Later in 2008, homicide detectives determined Oak Cliff murder suspect Fernando Zapata might be headed for the Mexican border. Fusion quickly produced a bulletin with Zapata's mug shot and dispatched officers to post it at numerous city bus stations.
A clerk at one station recognized the photo and told police that Zapata was headed to Laredo. He was arrested in the Austin area.
About the time Zapata was caught, the city was in the process of combating a rash of ATM thefts. Organized and often violent groups were tearing out the machines from convenience stores throughout the region, sometimes using chains attached to vehicles. Fusion coordinated an operation that led to the identification and arrest of suspects.
An important component, Thomasson said, was Fusion's coordination with store owners and ATM and insurance companies.
"We got them to harden their targets, move the machines, put them in the wall, bolt them down," he said. "All that stuff to where it became you couldn't rip that thing out with a chain."
Of the 70 fusion centers nationwide, four are in Texas and three more are planned in the state.
Experts in the field say no two operate the same way, in part because each must cater to the needs of where it's based.
Kunkle opted for the "all crimes, all hazards" approach, though the majority of what Fusion officers do is related to crime.
Officials say that is the most sensible way to monitor the terrorist threat while efficiently fighting crime.
"It didn't make a lot of sense to spend all this money around a relatively few incidents related to homeland security when you could also use the same methodology and information architecture to support how we identify, respond and distribute information regarding crime," Kunkle said.
Experts agree that in a major urban area, detectives can work to disrupt a major terrorist plot by keeping a close eye on day-to-day criminal trends. In many cases, terrorists engage in a form of organized crime as a means of fundraising, they say.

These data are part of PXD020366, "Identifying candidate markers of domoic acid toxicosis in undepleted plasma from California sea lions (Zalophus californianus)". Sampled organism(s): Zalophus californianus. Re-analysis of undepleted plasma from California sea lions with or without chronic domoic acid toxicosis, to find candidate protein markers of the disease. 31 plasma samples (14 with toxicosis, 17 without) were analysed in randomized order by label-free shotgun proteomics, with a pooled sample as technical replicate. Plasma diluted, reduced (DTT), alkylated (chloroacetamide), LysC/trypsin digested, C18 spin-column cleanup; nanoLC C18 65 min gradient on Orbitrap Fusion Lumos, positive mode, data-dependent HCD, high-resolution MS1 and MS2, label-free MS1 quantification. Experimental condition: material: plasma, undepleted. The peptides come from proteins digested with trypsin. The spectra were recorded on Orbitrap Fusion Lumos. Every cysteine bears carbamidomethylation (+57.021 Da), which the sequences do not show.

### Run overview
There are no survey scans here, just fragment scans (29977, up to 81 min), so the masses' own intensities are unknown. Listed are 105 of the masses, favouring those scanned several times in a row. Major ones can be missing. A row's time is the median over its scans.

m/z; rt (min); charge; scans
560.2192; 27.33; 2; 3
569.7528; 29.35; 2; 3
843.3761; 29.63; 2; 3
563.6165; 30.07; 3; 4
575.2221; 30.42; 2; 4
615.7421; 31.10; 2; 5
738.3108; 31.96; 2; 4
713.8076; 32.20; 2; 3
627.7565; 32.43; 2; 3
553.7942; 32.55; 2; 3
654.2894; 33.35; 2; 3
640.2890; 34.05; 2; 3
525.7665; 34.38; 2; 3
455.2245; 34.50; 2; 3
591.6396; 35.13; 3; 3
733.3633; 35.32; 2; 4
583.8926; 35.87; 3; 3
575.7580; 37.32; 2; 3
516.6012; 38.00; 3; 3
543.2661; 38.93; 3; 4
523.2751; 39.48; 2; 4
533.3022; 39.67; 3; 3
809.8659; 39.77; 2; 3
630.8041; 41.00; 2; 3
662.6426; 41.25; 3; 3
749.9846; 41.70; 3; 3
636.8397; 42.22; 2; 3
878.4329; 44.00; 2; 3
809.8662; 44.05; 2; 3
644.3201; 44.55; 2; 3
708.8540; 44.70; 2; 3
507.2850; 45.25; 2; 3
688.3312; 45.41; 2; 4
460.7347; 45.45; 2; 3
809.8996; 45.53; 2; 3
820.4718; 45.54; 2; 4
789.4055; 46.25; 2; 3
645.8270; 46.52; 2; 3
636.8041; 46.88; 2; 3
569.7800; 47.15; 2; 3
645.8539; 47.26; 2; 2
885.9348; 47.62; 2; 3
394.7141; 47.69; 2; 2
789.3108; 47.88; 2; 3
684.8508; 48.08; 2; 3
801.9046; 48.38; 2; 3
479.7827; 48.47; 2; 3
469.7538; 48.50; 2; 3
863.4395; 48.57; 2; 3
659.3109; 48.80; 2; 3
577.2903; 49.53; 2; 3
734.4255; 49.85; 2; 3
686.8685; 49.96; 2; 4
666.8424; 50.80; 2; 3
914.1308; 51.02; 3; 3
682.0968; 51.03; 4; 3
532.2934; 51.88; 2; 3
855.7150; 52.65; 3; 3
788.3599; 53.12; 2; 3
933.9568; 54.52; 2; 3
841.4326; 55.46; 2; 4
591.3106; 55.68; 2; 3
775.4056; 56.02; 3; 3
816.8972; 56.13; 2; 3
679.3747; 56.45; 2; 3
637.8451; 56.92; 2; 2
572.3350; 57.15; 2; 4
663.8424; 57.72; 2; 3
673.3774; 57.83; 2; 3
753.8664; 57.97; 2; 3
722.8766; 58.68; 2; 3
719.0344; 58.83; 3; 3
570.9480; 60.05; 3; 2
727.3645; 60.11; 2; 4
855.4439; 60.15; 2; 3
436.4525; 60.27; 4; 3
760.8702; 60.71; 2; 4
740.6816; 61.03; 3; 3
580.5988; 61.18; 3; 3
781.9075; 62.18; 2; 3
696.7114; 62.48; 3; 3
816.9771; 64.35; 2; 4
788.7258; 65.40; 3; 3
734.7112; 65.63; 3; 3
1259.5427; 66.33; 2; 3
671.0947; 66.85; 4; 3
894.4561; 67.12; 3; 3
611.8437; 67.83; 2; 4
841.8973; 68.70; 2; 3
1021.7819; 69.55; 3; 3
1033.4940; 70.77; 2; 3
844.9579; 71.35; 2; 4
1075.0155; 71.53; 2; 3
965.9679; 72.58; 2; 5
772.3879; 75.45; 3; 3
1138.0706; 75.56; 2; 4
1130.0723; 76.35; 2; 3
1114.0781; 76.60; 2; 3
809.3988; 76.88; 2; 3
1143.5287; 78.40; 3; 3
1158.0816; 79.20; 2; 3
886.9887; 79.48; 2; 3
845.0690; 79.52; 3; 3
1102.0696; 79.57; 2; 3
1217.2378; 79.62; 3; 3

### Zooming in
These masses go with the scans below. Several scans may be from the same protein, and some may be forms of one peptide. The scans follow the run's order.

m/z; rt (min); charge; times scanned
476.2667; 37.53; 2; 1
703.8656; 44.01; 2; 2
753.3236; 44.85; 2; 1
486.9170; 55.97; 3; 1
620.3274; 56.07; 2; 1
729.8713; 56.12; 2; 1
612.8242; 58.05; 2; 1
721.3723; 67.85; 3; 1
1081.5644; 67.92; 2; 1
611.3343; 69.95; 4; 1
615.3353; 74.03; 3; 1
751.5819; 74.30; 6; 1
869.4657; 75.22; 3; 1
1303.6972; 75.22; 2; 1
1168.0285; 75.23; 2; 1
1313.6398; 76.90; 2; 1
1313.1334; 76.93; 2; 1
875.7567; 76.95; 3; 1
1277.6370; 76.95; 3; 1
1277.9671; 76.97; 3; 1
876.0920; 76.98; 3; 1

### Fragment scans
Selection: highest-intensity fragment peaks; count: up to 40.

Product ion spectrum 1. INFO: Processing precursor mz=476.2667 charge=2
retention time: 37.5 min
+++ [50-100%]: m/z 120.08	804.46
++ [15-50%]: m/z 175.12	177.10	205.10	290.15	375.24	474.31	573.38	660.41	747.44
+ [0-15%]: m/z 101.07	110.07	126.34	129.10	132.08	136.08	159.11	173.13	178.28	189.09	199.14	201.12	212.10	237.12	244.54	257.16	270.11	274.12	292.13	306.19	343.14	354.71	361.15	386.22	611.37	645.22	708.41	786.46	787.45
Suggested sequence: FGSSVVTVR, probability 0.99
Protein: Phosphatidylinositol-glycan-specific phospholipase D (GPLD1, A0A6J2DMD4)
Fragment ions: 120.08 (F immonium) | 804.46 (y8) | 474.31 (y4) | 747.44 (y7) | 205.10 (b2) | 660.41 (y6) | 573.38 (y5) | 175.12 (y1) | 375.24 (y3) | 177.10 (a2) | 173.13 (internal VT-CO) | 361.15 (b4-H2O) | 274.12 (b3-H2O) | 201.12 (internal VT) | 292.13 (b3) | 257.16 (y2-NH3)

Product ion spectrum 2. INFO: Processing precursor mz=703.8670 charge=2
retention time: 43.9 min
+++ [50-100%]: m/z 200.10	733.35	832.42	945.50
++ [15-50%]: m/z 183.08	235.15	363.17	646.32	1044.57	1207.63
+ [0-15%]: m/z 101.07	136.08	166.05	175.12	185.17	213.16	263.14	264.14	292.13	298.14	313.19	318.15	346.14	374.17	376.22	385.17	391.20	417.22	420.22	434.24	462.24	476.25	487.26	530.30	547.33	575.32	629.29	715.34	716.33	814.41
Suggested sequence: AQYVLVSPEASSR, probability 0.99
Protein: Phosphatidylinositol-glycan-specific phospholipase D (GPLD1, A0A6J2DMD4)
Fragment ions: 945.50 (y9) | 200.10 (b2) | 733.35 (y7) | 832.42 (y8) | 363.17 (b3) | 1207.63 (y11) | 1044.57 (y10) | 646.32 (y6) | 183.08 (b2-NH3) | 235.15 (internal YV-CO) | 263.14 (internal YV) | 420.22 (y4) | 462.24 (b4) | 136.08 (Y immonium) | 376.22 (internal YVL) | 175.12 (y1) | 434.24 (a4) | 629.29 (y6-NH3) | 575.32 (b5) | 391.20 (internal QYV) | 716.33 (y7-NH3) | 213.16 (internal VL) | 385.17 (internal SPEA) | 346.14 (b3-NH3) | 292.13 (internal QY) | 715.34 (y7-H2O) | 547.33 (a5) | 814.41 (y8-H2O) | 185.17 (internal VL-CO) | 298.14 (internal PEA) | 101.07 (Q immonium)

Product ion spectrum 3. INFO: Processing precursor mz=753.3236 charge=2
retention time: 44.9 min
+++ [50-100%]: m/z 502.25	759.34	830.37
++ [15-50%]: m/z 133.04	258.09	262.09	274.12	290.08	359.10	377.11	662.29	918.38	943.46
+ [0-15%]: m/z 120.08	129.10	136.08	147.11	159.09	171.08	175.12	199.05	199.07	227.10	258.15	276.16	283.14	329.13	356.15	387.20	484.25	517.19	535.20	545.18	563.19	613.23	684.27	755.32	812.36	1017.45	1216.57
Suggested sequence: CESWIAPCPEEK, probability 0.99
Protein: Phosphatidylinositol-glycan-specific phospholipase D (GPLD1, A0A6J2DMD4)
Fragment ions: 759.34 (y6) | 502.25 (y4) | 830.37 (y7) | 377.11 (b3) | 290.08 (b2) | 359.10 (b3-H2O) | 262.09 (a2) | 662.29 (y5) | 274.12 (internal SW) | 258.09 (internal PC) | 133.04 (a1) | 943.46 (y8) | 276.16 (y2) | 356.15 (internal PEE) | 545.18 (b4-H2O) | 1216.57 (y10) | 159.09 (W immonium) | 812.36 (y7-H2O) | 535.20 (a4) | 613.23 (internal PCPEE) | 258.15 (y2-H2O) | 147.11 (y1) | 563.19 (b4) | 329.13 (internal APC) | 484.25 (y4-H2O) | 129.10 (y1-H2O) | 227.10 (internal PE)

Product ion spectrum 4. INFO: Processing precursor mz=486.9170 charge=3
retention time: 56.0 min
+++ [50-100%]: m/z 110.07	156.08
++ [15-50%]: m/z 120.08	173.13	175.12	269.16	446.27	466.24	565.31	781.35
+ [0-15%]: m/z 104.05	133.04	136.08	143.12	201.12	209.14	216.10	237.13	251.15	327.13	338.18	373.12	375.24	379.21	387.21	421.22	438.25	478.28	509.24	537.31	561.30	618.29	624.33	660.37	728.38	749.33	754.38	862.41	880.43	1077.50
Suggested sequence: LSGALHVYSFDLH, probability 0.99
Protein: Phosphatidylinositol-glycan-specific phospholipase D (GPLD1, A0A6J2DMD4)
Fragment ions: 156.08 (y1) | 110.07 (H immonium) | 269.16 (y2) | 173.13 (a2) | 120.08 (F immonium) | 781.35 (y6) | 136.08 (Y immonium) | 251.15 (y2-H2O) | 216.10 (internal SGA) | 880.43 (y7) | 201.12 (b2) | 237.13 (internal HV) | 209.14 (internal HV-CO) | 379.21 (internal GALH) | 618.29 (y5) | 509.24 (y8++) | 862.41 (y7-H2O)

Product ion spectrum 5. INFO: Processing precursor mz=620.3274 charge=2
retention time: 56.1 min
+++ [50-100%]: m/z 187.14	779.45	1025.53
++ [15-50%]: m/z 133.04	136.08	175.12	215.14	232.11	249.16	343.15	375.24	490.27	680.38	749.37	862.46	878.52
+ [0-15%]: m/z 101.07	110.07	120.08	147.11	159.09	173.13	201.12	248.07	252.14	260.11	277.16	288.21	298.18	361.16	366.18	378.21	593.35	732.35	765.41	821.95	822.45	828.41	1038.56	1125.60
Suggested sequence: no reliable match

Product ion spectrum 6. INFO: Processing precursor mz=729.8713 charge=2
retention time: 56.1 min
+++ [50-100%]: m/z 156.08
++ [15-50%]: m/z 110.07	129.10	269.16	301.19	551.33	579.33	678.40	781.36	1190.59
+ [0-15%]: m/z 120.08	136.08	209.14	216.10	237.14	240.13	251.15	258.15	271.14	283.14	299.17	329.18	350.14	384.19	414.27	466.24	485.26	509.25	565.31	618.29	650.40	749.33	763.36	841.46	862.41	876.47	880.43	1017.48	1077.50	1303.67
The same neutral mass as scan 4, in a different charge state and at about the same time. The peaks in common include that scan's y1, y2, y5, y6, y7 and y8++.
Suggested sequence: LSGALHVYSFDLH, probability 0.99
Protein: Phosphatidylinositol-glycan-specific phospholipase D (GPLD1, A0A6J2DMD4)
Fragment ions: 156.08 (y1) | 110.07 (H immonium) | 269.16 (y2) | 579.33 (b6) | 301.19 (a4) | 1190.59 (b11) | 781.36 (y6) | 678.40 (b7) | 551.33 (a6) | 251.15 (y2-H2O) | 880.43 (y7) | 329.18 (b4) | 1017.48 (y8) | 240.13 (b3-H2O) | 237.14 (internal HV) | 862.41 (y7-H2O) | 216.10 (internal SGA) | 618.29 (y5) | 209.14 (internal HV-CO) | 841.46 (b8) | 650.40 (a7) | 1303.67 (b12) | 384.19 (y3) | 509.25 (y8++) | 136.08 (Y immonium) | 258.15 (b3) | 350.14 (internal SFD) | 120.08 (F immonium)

"We're not proponents of nor do I think fusion should be a bunch of guys looking for terrorists under every rock," said Jack Thomas Tomarchio, former deputy undersecretary of homeland security for intelligence and analysis operations.
But what Dallas police officials see as an exciting crime-fighting operation, privacy advocates view as a tool ripe with potential for abuse. Spying scandals tied to local and state law enforcement officials throughout the country in recent years have amplified their concerns.
"It's not the centers themselves, it's the activities they're involved in that we want to make sure are closely regulated," said Mike German of the American Civil Liberties Union in Washington.
In Missouri, a state fusion memo linked right-wing organizations with the modern militia movement.
And the Collin County-based North Central Texas Fusion System came under fire for its own internal bulletin that critics said endorsed discrimination against Muslims.
Kunkle acknowledges the potential for such problems.
"We're all obligated to try to make sense of all this information and how we respond to it," he said.
"As far as having intelligence files on people and doing information gathering related to nonspecific crime responses, we're doing none of that."